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The tenderness of the bond which united Jewish parents to their children appears even in the multiplicity and pictorialness of the expressions by which the various stages of child-life are designated in the Hebrew. Besides such general words as "ben" and "bath"-"son" and "daughter"--we find no fewer than nine different terms, each depicting a fresh stage of life. The first of these simply designates the babe as the newly-"born"--the "jeled," or, in the feminine, "jaldah"--as in Exodus 2:3, 6, 8. But the use of this term throws a fresh light on the meaning of some passages of Scripture. Thus we remember that it is applied to our Lord in the prophecy of His birth (Isa 9:6): "For a babe" ('jeled') is born unto us, a son ('ben') is given to us"; while in Isaiah 2:6 its employment adds a new meaning to the charge: "They please themselves (or strike hands) with the 'jalde'--the 'babes'--of strangers"--marking them, so to speak, as not only the children of strangers, but as unholy from their very birth. Compare also the pictorial, or else the poetical, use of the word "jeled" in such passages as Isaiah 29:23, 57:4; Jeremiah 31:20; Ecclesiastes 4:13; 1 Kings 12:8; 2 Kings 2:24; Genesis 42:22; and others. The next child-name, in point of time, is "jonek," which means, literally, "a suckling," being also sometimes used figuratively of plants, like our English "sucker," as in Isaiah 53:2: "He shall grow up before Him as a sucker"--"jonek." The word "jonek" occurs, for example, in Isaiah 11:8, and in Psalm 8:2. On the other hand, the expression in the latter passage, rendered "babes" in our Authorised Version, marks a yet third stage in the child's existence, and a farther advancement in the babe-life. This appears from many passages. As the word implies, the "olel" is still "sucking"; but it is no longer satisfied with only this nourishment, and is "asking bread," as in Lamentations 4:4: "The tongue of the 'jonek' cleaves to the roof of his mouth for thirst: the 'olalim' ask bread." A fourth designation represents the child as the "gamul," or "weaned one" (Psa 131:2; Isa 11:8, 28:9), from a verb which primarily means to complete, and secondarily to wean. As we know, the period of weaning among the Hebrews was generally at the end of two years (Chethub. 60), and was celebrated by a feast. After that the fond eye of the Hebrew parent seems to watch the child as it is clinging to its mother--as it were, ranging itself by her--whence the fifth designation, "taph" (Esth 3:13, "The 'taph' and the women in one day"; Jer 40:7; Eze 9:6). The sixth period is marked by the word "elem" (in the feminine, "almah," as in Isa 7:14, of the virgin-mother), which denotes becoming firm and strong. As one might expect, we have next the "naari," or youth--literally, he who shakes off, or shakes himself free. Lastly, we find the child designated as "bachur," or the "ripened one"; a young warrior, as in Isaiah 31:8; Jeremiah 18:21, 15:8, etc. Assuredly, those who so keenly watched child-life as to give a pictorial designation to each advancing stage of its existence, must have been fondly attached to their children.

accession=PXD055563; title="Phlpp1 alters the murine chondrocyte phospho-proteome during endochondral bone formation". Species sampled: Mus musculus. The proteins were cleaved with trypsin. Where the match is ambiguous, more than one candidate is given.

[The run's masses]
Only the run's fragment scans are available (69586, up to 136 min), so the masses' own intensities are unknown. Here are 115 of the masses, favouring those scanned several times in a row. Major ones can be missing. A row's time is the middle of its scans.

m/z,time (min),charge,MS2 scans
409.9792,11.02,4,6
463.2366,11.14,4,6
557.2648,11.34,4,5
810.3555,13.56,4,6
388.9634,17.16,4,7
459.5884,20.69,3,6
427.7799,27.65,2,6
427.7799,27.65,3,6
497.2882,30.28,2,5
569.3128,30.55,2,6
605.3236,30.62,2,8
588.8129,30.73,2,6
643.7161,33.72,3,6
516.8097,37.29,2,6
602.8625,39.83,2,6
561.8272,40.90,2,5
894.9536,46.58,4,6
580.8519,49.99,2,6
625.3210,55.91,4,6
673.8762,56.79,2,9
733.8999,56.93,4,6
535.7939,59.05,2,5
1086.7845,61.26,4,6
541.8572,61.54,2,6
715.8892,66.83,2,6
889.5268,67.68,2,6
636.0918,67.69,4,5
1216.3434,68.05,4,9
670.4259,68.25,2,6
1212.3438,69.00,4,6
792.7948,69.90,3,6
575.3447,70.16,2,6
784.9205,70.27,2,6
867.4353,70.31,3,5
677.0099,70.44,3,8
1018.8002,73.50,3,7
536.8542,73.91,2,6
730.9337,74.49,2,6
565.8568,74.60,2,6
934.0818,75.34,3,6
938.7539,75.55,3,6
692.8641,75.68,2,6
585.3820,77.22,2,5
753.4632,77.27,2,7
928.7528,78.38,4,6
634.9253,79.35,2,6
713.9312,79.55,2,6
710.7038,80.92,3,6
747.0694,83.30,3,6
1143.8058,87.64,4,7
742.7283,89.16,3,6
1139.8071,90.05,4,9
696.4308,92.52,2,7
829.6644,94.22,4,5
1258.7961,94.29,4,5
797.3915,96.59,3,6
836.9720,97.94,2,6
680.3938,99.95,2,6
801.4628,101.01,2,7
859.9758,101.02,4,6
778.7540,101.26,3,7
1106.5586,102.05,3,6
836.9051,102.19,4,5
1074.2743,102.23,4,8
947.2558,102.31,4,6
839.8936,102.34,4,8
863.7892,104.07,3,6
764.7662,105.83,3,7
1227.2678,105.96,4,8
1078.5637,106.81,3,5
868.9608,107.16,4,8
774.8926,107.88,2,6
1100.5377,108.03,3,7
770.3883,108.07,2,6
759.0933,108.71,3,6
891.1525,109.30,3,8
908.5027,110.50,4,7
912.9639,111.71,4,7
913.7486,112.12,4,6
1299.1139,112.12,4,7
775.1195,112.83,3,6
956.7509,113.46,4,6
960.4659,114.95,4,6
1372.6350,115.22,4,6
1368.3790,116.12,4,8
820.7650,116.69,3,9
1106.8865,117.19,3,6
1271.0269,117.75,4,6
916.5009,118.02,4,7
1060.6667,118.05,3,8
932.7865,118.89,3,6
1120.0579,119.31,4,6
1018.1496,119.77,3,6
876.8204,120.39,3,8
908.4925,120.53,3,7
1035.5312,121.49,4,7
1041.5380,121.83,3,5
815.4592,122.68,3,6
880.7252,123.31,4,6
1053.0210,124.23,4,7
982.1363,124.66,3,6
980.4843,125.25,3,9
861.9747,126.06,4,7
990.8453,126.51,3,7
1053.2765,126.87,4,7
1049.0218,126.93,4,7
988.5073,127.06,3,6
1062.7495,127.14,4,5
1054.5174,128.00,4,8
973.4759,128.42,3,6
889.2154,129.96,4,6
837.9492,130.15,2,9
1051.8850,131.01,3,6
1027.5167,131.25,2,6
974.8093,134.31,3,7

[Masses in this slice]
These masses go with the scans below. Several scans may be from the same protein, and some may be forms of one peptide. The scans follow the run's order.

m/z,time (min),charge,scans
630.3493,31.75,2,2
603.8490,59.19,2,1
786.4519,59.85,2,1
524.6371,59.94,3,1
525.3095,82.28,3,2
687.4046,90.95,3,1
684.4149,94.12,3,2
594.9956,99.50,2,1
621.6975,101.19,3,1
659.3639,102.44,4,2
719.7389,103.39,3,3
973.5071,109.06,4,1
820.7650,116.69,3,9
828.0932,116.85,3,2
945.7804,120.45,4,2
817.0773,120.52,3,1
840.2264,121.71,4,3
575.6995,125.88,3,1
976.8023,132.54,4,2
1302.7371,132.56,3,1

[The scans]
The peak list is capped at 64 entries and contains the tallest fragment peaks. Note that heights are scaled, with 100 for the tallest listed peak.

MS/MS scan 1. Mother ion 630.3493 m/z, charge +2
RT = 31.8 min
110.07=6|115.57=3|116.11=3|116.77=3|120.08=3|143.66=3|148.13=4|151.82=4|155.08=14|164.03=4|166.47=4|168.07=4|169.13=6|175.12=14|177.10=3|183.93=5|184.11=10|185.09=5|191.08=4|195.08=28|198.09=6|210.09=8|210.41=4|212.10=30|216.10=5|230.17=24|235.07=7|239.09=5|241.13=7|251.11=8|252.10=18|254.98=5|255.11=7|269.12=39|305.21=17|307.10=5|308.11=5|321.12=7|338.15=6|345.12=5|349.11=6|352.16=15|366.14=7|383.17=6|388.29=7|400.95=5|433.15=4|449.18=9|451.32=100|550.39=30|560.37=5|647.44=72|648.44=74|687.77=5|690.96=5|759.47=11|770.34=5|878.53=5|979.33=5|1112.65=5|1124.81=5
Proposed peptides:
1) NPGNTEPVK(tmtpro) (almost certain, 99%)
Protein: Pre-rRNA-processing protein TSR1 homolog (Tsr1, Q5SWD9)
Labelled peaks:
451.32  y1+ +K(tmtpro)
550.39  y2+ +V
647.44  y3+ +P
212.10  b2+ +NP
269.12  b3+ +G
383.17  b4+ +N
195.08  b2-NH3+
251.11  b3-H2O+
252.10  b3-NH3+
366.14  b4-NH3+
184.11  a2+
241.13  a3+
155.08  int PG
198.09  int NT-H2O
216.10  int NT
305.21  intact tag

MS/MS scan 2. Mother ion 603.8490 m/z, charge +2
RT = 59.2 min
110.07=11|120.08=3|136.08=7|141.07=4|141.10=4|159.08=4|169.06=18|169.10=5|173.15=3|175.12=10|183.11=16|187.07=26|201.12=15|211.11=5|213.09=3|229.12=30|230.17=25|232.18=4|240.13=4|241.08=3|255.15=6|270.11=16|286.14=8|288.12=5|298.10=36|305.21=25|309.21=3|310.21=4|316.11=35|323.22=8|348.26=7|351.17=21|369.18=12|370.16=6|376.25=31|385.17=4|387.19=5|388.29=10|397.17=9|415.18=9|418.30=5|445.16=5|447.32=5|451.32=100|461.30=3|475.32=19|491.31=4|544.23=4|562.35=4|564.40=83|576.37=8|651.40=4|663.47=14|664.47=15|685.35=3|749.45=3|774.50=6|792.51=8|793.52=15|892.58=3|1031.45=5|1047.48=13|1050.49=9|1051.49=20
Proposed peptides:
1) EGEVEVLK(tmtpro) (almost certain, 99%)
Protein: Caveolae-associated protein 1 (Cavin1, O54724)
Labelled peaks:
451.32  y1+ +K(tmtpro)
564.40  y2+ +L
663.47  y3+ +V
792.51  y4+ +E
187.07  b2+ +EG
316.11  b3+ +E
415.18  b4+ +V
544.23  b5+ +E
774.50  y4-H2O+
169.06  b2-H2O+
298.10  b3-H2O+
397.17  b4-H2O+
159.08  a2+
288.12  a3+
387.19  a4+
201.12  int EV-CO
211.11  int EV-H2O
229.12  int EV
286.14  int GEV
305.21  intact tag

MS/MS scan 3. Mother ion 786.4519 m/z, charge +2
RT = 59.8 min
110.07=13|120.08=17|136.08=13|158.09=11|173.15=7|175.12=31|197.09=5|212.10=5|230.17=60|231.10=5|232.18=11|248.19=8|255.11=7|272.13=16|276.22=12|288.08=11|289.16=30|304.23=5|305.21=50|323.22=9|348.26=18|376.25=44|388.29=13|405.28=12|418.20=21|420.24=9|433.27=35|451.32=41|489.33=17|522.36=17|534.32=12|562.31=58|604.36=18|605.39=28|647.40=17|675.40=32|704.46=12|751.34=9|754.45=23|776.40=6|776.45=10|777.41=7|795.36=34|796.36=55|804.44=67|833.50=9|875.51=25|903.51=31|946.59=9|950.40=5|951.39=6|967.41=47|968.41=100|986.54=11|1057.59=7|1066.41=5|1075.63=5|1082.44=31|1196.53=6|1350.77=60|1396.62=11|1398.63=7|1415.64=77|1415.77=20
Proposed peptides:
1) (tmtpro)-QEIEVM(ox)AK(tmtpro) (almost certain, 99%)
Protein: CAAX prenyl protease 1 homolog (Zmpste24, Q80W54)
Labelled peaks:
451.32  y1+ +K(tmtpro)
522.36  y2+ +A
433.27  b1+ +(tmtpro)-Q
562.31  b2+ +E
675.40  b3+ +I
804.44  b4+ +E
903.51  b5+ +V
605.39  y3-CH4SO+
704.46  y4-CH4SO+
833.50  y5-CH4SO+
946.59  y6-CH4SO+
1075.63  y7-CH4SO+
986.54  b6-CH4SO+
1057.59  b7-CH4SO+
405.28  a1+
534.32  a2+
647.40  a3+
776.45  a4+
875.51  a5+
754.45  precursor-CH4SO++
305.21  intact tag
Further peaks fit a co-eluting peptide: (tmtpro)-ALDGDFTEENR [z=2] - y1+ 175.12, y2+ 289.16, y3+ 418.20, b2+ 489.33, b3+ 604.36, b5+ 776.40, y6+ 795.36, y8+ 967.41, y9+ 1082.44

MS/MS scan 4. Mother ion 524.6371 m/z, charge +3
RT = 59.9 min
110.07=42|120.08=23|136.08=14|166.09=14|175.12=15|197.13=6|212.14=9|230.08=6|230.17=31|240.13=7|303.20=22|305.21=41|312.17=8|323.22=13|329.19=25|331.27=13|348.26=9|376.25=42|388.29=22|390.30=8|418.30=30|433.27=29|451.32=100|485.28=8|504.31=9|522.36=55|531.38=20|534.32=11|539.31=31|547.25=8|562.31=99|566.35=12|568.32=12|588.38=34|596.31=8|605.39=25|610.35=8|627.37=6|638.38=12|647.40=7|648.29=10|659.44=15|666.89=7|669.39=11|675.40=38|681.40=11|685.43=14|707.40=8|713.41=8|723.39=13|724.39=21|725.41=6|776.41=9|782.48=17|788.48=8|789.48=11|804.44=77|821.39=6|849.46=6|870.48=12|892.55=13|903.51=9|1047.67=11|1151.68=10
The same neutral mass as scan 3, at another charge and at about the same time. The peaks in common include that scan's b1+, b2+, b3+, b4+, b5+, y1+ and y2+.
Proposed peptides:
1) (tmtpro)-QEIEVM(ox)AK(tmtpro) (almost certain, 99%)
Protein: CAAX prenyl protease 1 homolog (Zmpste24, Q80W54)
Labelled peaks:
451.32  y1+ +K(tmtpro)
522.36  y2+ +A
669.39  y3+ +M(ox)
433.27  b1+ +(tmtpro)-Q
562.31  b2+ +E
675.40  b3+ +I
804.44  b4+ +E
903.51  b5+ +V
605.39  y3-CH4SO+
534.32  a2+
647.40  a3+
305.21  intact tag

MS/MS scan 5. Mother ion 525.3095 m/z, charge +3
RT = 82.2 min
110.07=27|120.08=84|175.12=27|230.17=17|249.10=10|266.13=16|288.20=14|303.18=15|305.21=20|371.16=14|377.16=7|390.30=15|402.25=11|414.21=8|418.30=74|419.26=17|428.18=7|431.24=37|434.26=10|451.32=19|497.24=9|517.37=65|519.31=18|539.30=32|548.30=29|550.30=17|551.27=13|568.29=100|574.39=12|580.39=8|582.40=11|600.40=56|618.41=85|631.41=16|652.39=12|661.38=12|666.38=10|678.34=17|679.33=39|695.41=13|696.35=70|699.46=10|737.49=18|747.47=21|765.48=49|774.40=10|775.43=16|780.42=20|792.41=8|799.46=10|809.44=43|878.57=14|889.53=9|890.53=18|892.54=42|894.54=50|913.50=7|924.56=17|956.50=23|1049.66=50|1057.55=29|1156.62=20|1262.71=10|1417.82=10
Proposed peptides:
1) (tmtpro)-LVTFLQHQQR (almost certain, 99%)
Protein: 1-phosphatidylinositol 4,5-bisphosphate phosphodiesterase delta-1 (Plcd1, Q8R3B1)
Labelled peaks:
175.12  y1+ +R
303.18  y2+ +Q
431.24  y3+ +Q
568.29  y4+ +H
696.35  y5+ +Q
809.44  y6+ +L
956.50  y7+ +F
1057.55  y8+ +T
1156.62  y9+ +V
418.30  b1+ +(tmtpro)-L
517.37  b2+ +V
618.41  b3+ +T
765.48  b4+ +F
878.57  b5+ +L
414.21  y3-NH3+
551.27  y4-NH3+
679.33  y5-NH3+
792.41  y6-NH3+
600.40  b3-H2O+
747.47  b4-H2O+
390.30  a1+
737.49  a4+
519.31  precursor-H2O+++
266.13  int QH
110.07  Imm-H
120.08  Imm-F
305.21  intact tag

There is a passage in the Mishnah (Aboth. v. 21), which quaintly maps out and, as it were, labels the different periods of life according to their characteristics. It is worth reproducing, if only to serve as introduction to what we shall have to say on the upbringing of children. Rabbi Jehudah, the son of Tema, says: "At five years of age, reading of the Bible; at ten years, learning the Mishnah; at thirteen years, bound to the commandments; at fifteen years, the study of the Talmud; at eighteen years, marriage; at twenty, the pursuit of trade or business (active life); at thirty years, full vigor; at forty, maturity of reason; at fifty, of counsel; at sixty, commencement of agedness; at seventy, grey age; at eighty, advanced old age; at ninety, bowed down; at a hundred, as if he were dead and gone, and taken from the world." In the passage just quoted the age of five is mentioned as that when a child is expected to commence reading the Bible--of course, in the original Hebrew. But different opinions also prevailed. Generally speaking, such early instruction was regarded as only safe in the case of very healthy and strong children; while those of average constitution were not to be set to regular work till six years old. There is both common sense and sound experience in this Talmudical saying (Cheth. 50), "If you set your child to regular study before it is six years old, you shall always have to run after, and yet never get hold of it." This chiefly has reference to the irreparable injury to health caused by such early strain upon the mind. If, on the other hand, we come upon an admonition to begin teaching a child when it is three years old, this must refer to such early instructions as the of certain passages of Scripture, or of small isolated portions and prayers, which a parent would make his child repeat from tenderest years. As we shall show in the sequel, six or seven was the age at which a parent in Palestine was legally bound to attend to the schooling of his son.
But, indeed, it would have been difficult to say when the instruction of the Hebrew child really commenced. Looking back, a man must have felt that the teaching which he most--indeed, one might almost say, which he exclusively--valued had mingled with the first waking thoughts of his consciousness. Before the child could speak--before it could almost understand what was taught, in however elementary language--before it would even take in the domestic rites of the recurring weekly festival, or those of the annual feasts--it must have been attracted by the so-called "Mesusah," which was fastened at the door-post of every "clean" apartment, * and at the entrance of such houses as were inhabited by Jews exclusively. The "Mesusah" was a kind of phylactery for the house, serving a purpose kindred to that of the phylactery for the person, both being derived from a misunderstanding and misapplication of the Divine direction (Deu 6:9, 11:20), taking in the letter what was meant for the spirit. But while we gladly concede that the earlier Jewish practice was free from some of the present almost semi-heathenish customs, ** and further, that many houses in Palestine were without it, there can be little doubt that, even at the time of Christ, this "Mesusah" would be found wherever a family was at all Pharisaically inclined.